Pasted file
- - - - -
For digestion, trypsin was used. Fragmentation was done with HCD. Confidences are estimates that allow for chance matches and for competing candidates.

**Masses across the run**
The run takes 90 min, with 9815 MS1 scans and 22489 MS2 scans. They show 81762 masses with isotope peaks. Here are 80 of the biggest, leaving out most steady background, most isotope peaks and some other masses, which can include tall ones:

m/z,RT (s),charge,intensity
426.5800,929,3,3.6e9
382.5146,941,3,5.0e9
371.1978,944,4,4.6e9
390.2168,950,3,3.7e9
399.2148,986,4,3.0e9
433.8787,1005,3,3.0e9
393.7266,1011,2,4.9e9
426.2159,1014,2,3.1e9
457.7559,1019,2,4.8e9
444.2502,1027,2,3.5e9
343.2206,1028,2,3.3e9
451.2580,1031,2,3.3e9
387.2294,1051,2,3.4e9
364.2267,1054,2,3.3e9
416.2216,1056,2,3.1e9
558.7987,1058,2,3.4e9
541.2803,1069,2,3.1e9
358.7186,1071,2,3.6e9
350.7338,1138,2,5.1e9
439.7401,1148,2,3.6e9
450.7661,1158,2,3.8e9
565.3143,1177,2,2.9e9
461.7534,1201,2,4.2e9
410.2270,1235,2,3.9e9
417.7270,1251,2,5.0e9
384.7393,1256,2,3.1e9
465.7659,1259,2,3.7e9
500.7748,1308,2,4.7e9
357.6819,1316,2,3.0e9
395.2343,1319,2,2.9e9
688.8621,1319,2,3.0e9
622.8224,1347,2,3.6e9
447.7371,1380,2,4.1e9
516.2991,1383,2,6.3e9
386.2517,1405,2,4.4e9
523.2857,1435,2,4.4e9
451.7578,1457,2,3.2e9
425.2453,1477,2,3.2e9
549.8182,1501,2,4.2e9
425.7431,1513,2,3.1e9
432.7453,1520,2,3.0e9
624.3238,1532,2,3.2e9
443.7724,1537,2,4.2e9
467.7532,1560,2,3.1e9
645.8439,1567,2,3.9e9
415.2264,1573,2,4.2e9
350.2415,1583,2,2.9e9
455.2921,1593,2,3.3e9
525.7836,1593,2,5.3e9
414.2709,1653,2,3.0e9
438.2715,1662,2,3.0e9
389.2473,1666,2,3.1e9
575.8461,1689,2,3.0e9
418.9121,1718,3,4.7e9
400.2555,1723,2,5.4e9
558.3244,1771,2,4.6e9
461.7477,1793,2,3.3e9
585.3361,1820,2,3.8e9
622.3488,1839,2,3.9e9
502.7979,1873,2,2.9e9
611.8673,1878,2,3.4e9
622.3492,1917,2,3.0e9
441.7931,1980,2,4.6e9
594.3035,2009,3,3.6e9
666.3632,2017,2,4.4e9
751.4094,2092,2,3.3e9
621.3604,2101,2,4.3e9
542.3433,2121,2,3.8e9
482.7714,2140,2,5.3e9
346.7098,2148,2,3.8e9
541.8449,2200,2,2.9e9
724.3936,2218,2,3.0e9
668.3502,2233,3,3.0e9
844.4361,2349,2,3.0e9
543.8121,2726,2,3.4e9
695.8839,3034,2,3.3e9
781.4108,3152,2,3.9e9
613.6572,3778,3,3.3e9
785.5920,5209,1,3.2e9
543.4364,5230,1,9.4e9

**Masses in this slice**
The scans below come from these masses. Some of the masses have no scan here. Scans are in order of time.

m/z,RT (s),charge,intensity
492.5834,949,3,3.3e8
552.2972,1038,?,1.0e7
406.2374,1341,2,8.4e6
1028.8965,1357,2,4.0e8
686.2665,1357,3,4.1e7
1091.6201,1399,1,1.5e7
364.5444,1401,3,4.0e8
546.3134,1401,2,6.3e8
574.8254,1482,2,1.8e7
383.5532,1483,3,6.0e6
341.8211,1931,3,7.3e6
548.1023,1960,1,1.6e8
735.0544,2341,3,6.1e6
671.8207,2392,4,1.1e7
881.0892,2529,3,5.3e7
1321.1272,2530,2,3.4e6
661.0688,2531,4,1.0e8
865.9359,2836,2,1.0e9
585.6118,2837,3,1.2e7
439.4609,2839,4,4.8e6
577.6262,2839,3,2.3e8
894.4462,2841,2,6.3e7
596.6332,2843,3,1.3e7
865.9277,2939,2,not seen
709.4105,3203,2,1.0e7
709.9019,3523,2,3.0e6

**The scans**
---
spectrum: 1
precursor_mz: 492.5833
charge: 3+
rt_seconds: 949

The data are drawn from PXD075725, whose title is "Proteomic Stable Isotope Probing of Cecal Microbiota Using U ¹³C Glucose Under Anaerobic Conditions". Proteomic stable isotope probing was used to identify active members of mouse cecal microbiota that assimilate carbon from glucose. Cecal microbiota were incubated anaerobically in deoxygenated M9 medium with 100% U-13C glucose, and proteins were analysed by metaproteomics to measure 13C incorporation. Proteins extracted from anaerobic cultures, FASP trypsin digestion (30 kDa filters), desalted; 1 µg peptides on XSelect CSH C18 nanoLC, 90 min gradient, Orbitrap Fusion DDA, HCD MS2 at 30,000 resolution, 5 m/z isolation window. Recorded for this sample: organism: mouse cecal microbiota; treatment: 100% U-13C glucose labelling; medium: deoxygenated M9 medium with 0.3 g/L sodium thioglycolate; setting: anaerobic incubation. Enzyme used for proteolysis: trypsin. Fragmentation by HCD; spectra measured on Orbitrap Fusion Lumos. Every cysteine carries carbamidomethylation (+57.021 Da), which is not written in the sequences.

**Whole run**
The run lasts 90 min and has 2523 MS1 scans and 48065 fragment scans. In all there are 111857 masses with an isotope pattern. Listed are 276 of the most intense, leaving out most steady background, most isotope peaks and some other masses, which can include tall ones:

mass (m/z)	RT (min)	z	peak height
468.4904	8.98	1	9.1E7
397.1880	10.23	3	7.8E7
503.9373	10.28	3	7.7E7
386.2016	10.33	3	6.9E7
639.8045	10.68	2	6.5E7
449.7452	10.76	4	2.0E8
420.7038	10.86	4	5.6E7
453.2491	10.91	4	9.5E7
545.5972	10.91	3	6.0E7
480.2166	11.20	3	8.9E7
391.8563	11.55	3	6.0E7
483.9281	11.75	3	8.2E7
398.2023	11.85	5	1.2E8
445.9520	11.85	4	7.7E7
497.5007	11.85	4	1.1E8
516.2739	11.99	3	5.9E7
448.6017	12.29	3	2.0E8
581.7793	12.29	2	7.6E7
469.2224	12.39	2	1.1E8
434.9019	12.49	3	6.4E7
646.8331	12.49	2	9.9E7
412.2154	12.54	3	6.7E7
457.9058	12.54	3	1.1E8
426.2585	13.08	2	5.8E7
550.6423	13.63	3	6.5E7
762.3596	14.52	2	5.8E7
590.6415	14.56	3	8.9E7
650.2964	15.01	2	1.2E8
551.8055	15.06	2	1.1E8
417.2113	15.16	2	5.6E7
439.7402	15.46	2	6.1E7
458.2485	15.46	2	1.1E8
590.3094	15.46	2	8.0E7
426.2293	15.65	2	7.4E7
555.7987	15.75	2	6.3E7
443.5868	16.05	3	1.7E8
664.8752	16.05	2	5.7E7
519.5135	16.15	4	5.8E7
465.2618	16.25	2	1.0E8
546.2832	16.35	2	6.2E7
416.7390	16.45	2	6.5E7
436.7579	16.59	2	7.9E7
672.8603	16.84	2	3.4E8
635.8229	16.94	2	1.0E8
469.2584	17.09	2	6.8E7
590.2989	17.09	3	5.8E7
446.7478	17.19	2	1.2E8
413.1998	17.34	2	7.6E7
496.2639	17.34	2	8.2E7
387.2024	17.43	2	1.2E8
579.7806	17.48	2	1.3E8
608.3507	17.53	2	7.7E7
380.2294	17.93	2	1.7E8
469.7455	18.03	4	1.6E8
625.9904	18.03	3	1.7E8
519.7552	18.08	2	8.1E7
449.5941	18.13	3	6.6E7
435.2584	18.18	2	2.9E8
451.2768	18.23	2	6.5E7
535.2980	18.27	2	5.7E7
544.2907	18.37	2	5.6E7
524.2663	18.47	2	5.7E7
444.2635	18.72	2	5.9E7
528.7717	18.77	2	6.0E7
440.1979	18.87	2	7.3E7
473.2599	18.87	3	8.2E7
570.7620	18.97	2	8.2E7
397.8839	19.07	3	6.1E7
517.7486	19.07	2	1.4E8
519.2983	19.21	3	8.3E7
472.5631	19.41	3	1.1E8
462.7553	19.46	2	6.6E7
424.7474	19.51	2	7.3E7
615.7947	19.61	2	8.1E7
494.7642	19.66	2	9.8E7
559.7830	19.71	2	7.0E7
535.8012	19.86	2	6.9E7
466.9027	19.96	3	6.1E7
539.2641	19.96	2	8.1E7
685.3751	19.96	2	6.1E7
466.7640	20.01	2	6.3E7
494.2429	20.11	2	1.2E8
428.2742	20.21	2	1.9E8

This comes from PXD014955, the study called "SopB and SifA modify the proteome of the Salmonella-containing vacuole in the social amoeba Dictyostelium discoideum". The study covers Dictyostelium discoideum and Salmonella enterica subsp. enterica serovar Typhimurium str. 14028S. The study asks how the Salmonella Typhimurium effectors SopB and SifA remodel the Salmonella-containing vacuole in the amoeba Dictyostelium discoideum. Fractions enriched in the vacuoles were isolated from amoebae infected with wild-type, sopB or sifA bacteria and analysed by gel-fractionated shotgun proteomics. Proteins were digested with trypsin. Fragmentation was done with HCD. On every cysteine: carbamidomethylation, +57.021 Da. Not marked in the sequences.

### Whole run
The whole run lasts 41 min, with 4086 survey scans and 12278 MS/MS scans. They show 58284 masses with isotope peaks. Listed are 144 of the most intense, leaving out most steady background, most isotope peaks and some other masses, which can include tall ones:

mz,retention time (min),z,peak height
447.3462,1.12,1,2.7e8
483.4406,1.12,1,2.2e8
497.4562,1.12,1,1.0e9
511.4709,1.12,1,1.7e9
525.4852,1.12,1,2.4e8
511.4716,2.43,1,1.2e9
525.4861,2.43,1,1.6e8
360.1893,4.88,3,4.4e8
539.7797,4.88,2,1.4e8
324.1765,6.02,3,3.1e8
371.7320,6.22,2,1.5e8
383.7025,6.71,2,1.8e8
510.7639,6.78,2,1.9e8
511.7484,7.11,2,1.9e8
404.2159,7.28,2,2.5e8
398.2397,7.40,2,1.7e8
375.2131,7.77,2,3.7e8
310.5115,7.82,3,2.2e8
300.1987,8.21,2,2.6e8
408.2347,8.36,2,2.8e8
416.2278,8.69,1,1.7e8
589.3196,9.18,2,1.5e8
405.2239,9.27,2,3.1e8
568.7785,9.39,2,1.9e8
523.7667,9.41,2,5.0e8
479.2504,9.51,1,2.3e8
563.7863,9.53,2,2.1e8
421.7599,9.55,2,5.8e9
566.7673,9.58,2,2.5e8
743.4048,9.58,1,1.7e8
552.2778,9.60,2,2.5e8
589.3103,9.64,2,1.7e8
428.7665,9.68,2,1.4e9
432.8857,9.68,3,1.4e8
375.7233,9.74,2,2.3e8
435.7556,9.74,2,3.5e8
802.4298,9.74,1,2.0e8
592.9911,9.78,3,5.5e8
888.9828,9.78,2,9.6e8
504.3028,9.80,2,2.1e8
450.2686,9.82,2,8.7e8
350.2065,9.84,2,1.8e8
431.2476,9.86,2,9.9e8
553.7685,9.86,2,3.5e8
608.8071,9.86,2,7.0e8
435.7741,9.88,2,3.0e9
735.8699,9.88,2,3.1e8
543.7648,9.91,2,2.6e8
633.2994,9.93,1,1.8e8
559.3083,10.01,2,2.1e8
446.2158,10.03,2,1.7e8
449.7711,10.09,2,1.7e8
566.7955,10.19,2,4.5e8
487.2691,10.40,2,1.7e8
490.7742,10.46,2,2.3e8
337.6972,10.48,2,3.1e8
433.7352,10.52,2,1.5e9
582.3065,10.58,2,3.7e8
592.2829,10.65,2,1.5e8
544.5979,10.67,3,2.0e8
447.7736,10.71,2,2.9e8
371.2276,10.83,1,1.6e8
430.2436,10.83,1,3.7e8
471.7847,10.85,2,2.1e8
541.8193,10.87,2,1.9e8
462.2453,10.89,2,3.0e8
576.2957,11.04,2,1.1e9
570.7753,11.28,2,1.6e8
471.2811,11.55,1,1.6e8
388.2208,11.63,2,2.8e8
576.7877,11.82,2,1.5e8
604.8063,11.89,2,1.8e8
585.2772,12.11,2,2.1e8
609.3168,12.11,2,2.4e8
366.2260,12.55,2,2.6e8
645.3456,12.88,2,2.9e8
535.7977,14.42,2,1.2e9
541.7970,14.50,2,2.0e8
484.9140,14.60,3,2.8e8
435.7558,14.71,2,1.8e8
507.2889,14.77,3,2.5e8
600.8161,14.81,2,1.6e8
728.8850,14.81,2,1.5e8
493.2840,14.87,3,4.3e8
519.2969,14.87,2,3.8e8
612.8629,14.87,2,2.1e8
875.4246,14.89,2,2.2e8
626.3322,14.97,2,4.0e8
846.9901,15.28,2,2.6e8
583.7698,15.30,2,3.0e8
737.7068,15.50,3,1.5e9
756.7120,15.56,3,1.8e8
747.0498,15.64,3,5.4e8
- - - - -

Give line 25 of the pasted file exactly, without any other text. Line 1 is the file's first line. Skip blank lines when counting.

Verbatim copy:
450.7661,1158,2,3.8e9